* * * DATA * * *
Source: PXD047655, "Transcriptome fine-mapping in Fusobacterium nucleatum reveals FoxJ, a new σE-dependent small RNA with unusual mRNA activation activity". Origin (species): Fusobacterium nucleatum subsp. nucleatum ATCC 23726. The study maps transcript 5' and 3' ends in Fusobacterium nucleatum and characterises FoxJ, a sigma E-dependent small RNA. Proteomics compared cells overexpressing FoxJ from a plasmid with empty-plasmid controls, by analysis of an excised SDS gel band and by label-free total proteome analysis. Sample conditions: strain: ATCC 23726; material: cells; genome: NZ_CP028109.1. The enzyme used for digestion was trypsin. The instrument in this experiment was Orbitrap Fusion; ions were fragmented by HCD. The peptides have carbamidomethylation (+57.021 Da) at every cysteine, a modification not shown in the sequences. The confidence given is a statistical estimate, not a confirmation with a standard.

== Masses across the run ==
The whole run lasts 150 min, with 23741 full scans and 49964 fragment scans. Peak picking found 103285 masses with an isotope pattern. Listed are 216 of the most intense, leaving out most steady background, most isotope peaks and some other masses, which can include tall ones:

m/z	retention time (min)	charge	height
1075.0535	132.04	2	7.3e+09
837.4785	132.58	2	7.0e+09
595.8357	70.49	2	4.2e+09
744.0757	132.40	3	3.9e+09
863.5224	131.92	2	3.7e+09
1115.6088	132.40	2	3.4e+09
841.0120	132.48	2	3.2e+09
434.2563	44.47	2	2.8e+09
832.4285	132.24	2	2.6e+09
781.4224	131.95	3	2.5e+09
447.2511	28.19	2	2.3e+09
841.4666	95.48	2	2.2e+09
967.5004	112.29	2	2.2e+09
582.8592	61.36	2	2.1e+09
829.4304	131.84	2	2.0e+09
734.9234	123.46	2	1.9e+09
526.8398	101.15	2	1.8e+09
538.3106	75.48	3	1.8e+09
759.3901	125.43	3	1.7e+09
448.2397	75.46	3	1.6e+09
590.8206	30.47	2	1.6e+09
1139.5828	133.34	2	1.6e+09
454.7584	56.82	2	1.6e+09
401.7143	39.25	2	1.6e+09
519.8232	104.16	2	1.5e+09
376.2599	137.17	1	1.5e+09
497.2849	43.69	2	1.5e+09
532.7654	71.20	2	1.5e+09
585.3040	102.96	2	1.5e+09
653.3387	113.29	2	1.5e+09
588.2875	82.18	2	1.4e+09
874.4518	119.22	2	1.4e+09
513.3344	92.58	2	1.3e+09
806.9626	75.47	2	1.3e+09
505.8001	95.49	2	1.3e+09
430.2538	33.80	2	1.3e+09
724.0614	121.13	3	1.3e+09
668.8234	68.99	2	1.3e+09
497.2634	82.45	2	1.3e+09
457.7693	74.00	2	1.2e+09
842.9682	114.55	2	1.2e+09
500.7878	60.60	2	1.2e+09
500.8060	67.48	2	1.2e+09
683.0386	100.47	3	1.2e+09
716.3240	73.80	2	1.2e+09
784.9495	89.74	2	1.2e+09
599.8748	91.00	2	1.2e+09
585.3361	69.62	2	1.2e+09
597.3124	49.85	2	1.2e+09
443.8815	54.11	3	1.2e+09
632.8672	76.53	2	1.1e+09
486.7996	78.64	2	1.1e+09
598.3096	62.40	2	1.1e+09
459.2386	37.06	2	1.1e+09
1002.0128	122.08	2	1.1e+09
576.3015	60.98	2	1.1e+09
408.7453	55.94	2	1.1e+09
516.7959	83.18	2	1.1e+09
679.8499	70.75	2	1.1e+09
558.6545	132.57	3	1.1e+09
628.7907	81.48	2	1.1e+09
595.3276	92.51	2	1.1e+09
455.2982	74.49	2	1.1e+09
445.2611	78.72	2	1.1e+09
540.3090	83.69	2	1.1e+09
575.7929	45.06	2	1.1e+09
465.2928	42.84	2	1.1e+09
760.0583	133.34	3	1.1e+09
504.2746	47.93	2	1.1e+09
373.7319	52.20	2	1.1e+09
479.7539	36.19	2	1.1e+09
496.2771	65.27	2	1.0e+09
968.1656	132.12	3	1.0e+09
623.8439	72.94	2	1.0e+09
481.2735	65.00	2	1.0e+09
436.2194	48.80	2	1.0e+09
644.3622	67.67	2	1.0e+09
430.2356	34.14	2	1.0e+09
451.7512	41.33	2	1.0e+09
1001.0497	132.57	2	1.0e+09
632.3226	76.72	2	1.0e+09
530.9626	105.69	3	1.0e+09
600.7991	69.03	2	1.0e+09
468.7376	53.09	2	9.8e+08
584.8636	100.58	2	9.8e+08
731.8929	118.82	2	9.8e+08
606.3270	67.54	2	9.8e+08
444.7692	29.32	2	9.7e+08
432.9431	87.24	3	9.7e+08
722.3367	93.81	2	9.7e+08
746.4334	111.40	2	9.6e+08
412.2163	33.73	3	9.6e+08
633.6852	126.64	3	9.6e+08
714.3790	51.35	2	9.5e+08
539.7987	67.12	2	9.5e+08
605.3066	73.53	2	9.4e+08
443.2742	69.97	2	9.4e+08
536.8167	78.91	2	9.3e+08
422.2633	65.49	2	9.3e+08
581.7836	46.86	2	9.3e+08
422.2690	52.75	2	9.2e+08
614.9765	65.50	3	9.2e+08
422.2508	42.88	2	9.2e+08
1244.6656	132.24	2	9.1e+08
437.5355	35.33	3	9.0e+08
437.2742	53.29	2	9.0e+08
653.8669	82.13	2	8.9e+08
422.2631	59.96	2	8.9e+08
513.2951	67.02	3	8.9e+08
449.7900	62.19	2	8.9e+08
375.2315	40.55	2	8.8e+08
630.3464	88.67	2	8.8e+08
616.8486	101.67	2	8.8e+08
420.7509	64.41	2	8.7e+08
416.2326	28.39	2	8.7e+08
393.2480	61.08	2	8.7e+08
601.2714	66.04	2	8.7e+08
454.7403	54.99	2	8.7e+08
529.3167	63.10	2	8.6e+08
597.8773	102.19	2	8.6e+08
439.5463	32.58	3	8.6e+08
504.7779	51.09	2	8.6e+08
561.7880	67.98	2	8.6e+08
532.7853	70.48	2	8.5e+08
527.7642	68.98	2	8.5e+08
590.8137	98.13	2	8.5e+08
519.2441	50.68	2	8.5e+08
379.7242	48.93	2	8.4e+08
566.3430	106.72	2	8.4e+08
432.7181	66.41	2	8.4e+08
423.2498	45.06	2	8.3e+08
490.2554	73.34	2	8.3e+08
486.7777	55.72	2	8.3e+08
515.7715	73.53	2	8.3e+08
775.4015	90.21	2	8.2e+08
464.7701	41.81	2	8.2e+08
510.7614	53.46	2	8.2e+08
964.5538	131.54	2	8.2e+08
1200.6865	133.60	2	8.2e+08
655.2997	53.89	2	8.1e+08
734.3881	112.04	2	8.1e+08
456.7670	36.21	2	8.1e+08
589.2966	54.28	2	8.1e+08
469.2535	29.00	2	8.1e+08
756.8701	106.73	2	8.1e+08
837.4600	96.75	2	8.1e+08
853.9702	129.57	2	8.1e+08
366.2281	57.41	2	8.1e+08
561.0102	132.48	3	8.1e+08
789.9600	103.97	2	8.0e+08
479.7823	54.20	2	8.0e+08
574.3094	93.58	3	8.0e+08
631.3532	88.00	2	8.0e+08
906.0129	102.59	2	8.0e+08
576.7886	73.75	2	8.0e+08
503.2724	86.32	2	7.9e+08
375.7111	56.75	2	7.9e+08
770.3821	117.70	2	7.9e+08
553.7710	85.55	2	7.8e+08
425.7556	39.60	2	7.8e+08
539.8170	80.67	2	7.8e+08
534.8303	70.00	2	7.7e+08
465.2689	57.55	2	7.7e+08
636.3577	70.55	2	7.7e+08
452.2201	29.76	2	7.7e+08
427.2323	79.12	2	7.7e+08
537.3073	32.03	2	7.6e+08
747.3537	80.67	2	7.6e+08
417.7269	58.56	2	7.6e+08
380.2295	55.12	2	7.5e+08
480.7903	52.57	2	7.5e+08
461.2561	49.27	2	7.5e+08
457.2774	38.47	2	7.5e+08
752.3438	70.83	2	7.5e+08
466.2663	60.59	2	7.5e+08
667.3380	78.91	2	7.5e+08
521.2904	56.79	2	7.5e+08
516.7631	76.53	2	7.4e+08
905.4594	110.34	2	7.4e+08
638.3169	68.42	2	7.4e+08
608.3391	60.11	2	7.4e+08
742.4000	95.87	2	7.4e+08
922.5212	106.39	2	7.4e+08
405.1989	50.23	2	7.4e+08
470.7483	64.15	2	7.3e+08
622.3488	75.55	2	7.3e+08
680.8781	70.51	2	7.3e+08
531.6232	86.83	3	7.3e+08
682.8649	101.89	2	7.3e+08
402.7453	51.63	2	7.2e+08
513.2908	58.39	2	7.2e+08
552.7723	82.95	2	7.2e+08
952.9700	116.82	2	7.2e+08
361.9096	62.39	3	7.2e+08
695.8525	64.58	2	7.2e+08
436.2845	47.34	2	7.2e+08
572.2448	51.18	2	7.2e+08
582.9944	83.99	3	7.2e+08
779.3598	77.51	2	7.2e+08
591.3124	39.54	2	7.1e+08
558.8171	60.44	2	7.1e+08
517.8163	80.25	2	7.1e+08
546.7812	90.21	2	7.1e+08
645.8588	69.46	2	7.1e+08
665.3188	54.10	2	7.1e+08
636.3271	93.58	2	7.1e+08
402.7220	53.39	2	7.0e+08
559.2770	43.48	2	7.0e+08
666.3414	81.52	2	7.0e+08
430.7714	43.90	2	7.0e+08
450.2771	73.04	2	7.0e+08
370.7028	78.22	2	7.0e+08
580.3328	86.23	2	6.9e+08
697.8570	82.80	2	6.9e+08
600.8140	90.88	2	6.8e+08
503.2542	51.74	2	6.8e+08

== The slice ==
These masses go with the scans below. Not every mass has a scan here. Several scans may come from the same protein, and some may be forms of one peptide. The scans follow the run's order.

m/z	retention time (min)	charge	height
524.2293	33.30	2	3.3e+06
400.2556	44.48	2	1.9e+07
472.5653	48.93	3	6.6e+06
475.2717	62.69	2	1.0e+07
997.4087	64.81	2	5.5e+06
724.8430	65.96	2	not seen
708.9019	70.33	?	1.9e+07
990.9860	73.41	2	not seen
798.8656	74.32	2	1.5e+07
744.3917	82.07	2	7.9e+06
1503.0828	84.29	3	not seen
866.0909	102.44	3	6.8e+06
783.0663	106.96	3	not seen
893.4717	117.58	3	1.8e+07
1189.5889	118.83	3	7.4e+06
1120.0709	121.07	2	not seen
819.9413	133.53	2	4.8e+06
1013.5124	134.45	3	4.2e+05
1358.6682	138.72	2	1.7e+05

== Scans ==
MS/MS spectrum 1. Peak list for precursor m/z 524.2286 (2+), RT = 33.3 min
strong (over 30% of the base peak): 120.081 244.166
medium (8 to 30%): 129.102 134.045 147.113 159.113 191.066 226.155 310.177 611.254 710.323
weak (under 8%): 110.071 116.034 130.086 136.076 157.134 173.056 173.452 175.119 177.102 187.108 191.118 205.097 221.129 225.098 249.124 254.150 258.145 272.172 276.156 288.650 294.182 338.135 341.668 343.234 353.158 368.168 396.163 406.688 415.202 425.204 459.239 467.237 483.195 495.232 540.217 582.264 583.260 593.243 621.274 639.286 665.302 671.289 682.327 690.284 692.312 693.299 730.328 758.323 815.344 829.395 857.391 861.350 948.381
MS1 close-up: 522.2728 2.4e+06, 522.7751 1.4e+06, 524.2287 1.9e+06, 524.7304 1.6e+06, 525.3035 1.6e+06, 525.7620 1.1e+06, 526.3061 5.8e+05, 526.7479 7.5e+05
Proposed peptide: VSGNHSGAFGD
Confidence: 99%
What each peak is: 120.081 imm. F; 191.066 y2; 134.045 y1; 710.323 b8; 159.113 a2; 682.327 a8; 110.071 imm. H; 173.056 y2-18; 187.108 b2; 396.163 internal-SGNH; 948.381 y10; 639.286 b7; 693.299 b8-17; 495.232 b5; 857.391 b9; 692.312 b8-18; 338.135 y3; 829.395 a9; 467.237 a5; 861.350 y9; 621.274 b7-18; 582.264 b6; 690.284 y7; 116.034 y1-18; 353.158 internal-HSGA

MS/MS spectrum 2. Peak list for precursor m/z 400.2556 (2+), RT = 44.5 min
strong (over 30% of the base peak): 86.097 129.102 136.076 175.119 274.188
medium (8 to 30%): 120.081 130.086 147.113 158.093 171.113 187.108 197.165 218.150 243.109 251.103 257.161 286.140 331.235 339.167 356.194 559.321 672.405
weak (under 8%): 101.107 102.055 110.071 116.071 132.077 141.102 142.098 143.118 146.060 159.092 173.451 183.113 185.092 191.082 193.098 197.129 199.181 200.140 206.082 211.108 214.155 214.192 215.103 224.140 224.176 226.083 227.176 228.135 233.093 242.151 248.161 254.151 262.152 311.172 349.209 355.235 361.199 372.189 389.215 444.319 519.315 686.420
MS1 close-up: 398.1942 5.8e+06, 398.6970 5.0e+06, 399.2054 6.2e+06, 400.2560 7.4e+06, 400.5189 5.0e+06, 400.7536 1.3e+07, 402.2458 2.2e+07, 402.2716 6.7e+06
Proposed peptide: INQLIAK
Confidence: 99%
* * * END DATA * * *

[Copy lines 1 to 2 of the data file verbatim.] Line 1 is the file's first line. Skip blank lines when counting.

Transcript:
Source: PXD047655, "Transcriptome fine-mapping in Fusobacterium nucleatum reveals FoxJ, a new σE-dependent small RNA with unusual mRNA activation activity". Origin (species): Fusobacterium nucleatum subsp. nucleatum ATCC 23726. The study maps transcript 5' and 3' ends in Fusobacterium nucleatum and characterises FoxJ, a sigma E-dependent small RNA. Proteomics compared cells overexpressing FoxJ from a plasmid with empty-plasmid controls, by analysis of an excised SDS gel band and by label-free total proteome analysis. Sample conditions: strain: ATCC 23726; material: cells; genome: NZ_CP028109.1. The enzyme used for digestion was trypsin. The instrument in this experiment was Orbitrap Fusion; ions were fragmented by HCD. The peptides have carbamidomethylation (+57.021 Da) at every cysteine, a modification not shown in the sequences. The confidence given is a statistical estimate, not a confirmation with a standard.

== Masses across the run ==